Working with Oshyn: A Client's Perspective
Nov 03, 2020
I spent five years working with Oshyn on building a publishing and e-commerce platform for my company. Oshyn helped me change a sleepy little CD audio journal for physicians into a fully-featured product line that allowed users to choose multiple delivery and subscription options and delivered huge growth to our company. Over the course of those five years, there were lots of changes, new directions, modifications to plan, business emergencies that had to be addressed immediately, ... oh yeah, and that time that we produced a new product line in a total of four weeks from conception to release.
What I learned about Oshyn during that time is that they treated my business as if it were part of their own. Everyone on the team was conscientious, dedicated, transparent. And for the entire five years, through the ups and downs, Oshyn was a partner that I knew that I could trust.
I first met Oshyn through a referral from Sitecore, which I had decided on because I was really excited to use the Digital Marketing Suite to power our E-commerce. After interviewing four potential partners, Oshyn stood out among all of them because they were totally invested in earning our business and bringing to the table all of the expertise that we needed. The others wanted to help us implement Sitecore, but Oshyn looked at our business and listened to our plans and goals and they outlined how they could help us get to where we wanted to be.
Our first engagements revolved around designs and requirements and Oshyn set up some workshops to help us sort through our myriad issues. We came out of those workshops with really good design and direction, but also with the realization that I bit off way more than I could chew in my planning. I had anticipated building a new E-commerce site, a system for marketing landing pages with upsells, an XML/SOAP integration with our subscription management system, and a Silver/Gold/Platinum product line. Oh yeah, I almost forgot — we needed a mobile app too.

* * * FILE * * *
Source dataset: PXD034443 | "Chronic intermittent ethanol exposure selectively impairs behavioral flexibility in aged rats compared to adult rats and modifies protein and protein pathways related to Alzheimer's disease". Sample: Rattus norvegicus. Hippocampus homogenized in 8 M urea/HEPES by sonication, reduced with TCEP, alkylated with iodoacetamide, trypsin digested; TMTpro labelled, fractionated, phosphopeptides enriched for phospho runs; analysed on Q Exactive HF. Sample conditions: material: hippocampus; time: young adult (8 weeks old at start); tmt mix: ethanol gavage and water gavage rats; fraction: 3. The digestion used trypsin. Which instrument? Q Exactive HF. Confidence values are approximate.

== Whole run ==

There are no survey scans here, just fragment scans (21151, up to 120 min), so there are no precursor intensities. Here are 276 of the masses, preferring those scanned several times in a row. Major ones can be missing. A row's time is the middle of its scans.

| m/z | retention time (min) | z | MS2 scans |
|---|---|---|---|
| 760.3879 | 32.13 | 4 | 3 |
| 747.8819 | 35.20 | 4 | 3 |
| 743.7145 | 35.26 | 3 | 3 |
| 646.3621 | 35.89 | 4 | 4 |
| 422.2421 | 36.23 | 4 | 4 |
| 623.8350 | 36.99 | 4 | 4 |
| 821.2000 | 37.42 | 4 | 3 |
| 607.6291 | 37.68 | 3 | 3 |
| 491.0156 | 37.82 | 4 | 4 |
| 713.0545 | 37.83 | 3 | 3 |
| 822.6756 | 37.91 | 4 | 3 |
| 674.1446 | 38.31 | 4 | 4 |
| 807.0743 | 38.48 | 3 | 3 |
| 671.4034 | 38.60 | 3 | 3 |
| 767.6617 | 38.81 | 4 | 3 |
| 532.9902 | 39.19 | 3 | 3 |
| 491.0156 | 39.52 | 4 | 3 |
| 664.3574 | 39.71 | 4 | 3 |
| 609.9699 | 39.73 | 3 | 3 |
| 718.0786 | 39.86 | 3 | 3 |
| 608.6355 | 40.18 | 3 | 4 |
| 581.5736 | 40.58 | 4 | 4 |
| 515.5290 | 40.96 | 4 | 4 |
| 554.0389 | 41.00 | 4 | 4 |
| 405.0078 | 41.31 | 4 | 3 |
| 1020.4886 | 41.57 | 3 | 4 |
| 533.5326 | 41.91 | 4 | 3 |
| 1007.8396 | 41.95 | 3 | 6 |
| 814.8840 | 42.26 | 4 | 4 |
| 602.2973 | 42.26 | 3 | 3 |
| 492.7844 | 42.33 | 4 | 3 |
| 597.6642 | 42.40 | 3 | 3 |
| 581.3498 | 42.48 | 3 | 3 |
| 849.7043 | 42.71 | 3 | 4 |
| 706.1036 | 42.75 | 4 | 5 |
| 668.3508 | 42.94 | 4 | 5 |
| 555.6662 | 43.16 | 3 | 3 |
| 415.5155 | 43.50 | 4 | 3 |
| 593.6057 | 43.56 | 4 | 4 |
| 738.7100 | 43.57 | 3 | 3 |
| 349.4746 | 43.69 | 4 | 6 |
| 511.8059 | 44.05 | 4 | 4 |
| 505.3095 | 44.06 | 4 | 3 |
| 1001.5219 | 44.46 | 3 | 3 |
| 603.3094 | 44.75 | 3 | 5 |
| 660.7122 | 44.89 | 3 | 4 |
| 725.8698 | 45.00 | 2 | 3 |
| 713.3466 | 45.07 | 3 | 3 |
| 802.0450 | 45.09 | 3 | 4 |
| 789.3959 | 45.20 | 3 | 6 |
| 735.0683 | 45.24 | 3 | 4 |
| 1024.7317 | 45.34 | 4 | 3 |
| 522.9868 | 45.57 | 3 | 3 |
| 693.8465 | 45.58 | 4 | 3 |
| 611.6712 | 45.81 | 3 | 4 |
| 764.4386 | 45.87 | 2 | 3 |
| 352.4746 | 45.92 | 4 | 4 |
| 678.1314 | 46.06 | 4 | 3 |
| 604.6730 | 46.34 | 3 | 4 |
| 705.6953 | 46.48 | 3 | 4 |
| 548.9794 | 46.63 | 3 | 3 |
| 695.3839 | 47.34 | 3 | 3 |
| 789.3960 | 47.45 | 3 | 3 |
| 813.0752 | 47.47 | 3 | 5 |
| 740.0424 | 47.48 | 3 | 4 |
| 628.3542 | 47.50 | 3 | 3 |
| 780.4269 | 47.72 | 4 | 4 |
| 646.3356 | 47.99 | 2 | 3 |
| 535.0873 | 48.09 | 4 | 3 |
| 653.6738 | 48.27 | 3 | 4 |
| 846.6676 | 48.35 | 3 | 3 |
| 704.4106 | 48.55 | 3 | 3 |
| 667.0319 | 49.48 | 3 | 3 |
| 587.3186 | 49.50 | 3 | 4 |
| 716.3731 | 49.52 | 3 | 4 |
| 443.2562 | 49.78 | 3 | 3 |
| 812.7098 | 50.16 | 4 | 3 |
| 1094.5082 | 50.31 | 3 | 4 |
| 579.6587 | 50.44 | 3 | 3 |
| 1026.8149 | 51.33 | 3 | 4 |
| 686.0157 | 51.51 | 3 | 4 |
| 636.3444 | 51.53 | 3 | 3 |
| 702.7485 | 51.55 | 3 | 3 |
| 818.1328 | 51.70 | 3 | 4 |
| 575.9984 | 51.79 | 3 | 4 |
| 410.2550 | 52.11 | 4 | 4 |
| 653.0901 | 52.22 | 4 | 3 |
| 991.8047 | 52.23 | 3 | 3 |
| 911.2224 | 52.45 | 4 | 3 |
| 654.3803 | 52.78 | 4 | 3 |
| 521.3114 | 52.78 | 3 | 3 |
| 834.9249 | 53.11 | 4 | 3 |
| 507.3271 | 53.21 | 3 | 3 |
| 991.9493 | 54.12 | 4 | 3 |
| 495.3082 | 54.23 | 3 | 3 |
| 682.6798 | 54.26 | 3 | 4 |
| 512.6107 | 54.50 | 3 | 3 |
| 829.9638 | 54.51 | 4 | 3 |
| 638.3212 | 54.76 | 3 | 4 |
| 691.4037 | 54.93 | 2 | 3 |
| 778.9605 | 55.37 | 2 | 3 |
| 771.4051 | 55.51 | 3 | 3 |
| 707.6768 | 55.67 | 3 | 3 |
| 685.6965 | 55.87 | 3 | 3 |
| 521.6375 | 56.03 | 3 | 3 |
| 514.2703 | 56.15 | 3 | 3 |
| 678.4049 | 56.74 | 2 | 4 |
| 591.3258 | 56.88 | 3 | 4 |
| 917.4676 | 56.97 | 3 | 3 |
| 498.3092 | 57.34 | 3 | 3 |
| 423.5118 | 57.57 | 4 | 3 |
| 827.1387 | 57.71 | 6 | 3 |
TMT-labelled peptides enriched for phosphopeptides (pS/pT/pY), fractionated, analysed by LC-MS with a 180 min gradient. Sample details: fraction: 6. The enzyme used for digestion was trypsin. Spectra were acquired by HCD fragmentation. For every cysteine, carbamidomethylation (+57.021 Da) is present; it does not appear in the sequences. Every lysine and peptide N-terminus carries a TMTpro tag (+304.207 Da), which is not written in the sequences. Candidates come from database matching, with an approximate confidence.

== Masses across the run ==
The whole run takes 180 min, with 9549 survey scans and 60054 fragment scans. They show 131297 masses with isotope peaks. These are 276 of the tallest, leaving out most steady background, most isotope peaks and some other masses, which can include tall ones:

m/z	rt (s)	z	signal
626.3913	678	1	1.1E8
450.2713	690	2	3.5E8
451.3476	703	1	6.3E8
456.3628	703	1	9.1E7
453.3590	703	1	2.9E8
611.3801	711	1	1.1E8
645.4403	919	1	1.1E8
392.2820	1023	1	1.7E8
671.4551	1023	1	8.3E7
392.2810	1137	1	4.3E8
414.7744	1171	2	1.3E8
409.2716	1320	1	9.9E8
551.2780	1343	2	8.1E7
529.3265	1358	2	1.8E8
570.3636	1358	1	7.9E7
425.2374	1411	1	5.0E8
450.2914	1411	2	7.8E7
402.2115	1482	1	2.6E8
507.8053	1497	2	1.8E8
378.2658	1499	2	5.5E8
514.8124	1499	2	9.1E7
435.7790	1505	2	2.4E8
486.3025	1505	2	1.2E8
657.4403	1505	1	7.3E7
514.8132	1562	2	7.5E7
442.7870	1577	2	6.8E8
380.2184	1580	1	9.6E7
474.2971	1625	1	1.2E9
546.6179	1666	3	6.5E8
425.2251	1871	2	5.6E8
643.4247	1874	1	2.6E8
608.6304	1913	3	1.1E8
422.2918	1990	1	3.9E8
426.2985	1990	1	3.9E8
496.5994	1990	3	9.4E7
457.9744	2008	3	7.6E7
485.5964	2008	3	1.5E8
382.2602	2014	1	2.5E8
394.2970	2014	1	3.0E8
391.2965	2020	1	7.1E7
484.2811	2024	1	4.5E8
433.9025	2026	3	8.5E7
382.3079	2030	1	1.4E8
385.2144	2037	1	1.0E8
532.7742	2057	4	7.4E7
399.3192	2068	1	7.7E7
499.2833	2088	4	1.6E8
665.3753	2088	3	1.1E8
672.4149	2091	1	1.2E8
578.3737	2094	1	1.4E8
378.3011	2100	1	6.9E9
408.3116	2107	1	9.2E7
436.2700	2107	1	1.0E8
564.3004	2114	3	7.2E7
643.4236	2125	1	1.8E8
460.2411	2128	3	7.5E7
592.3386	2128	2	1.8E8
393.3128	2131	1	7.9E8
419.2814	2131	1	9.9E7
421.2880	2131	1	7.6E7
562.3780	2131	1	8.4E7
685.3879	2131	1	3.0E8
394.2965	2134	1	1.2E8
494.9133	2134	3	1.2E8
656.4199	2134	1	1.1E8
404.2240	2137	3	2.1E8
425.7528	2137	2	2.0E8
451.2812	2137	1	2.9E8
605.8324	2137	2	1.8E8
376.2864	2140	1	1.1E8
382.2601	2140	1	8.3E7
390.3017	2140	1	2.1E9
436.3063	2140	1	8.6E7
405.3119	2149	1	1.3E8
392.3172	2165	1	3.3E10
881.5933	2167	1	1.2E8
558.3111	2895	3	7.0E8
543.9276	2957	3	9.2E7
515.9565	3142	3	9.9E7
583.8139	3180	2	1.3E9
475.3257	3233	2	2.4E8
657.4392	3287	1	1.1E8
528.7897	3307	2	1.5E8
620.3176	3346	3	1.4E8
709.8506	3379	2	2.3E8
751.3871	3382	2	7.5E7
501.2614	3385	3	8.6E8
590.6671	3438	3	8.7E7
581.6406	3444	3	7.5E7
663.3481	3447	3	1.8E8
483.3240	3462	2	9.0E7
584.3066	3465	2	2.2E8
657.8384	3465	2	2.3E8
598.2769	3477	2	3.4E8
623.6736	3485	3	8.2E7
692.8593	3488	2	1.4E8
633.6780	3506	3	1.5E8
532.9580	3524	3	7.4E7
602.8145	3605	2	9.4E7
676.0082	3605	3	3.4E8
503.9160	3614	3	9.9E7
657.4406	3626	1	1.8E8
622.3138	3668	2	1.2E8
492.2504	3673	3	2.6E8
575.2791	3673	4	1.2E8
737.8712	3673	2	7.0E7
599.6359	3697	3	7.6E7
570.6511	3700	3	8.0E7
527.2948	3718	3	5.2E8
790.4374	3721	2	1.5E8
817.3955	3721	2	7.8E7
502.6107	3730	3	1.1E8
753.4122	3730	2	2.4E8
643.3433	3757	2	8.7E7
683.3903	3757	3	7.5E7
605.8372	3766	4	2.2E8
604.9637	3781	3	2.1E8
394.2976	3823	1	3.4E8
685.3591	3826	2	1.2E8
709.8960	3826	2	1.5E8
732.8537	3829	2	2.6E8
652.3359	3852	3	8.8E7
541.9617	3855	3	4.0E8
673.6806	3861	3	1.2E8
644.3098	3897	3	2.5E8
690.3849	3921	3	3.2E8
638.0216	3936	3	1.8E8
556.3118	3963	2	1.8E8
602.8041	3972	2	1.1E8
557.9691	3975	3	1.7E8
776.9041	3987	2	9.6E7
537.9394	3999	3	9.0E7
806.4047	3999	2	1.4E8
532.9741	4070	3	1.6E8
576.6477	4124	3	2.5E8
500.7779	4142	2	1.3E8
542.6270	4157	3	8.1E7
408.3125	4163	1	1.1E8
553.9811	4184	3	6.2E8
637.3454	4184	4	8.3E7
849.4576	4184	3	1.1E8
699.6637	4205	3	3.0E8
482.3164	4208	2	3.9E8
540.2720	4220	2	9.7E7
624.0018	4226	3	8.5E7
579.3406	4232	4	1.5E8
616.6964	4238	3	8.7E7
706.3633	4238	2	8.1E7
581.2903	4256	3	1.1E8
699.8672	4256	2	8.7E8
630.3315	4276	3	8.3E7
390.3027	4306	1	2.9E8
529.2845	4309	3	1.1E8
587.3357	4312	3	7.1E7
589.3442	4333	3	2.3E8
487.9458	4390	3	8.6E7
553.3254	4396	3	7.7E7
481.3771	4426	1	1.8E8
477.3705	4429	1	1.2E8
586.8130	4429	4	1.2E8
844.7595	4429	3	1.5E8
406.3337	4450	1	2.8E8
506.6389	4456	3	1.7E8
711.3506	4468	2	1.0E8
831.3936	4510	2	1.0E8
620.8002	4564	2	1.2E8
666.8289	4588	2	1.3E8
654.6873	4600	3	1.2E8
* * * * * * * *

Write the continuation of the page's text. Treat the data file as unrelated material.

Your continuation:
So in a typical agile manner, we narrowed our focus onto what was most important to the business at the time, and concentrated on building the marketing landing pages (direct response was our primary sales vehicle), upsells and subscription integration. This first project ended up teaching both sides a few things. We did this project as a fixed bid which definitely turned out to be the proverbial double-edged sword. We had a solid set of requirements on the Sitecore side, but integrating with a subscription management system, and, more importantly, adjusting to years of ingrained business logic embedded in that system (/discount can only be applied if sub type=1, …/) meant that we faced a bunch of unknowns when we jumped in.
This project had a hard deadline since we were trying to get the upsell mechanism in place for December to capitalize on the end-of-year rush when our sales would typically double our typical pace. So when these unknowns started to crop up, Oshyn could have balked and presented us with a bunch of Change Requests to cover their additional hours, but that would have slowed the process down and we would have never hit the deadline.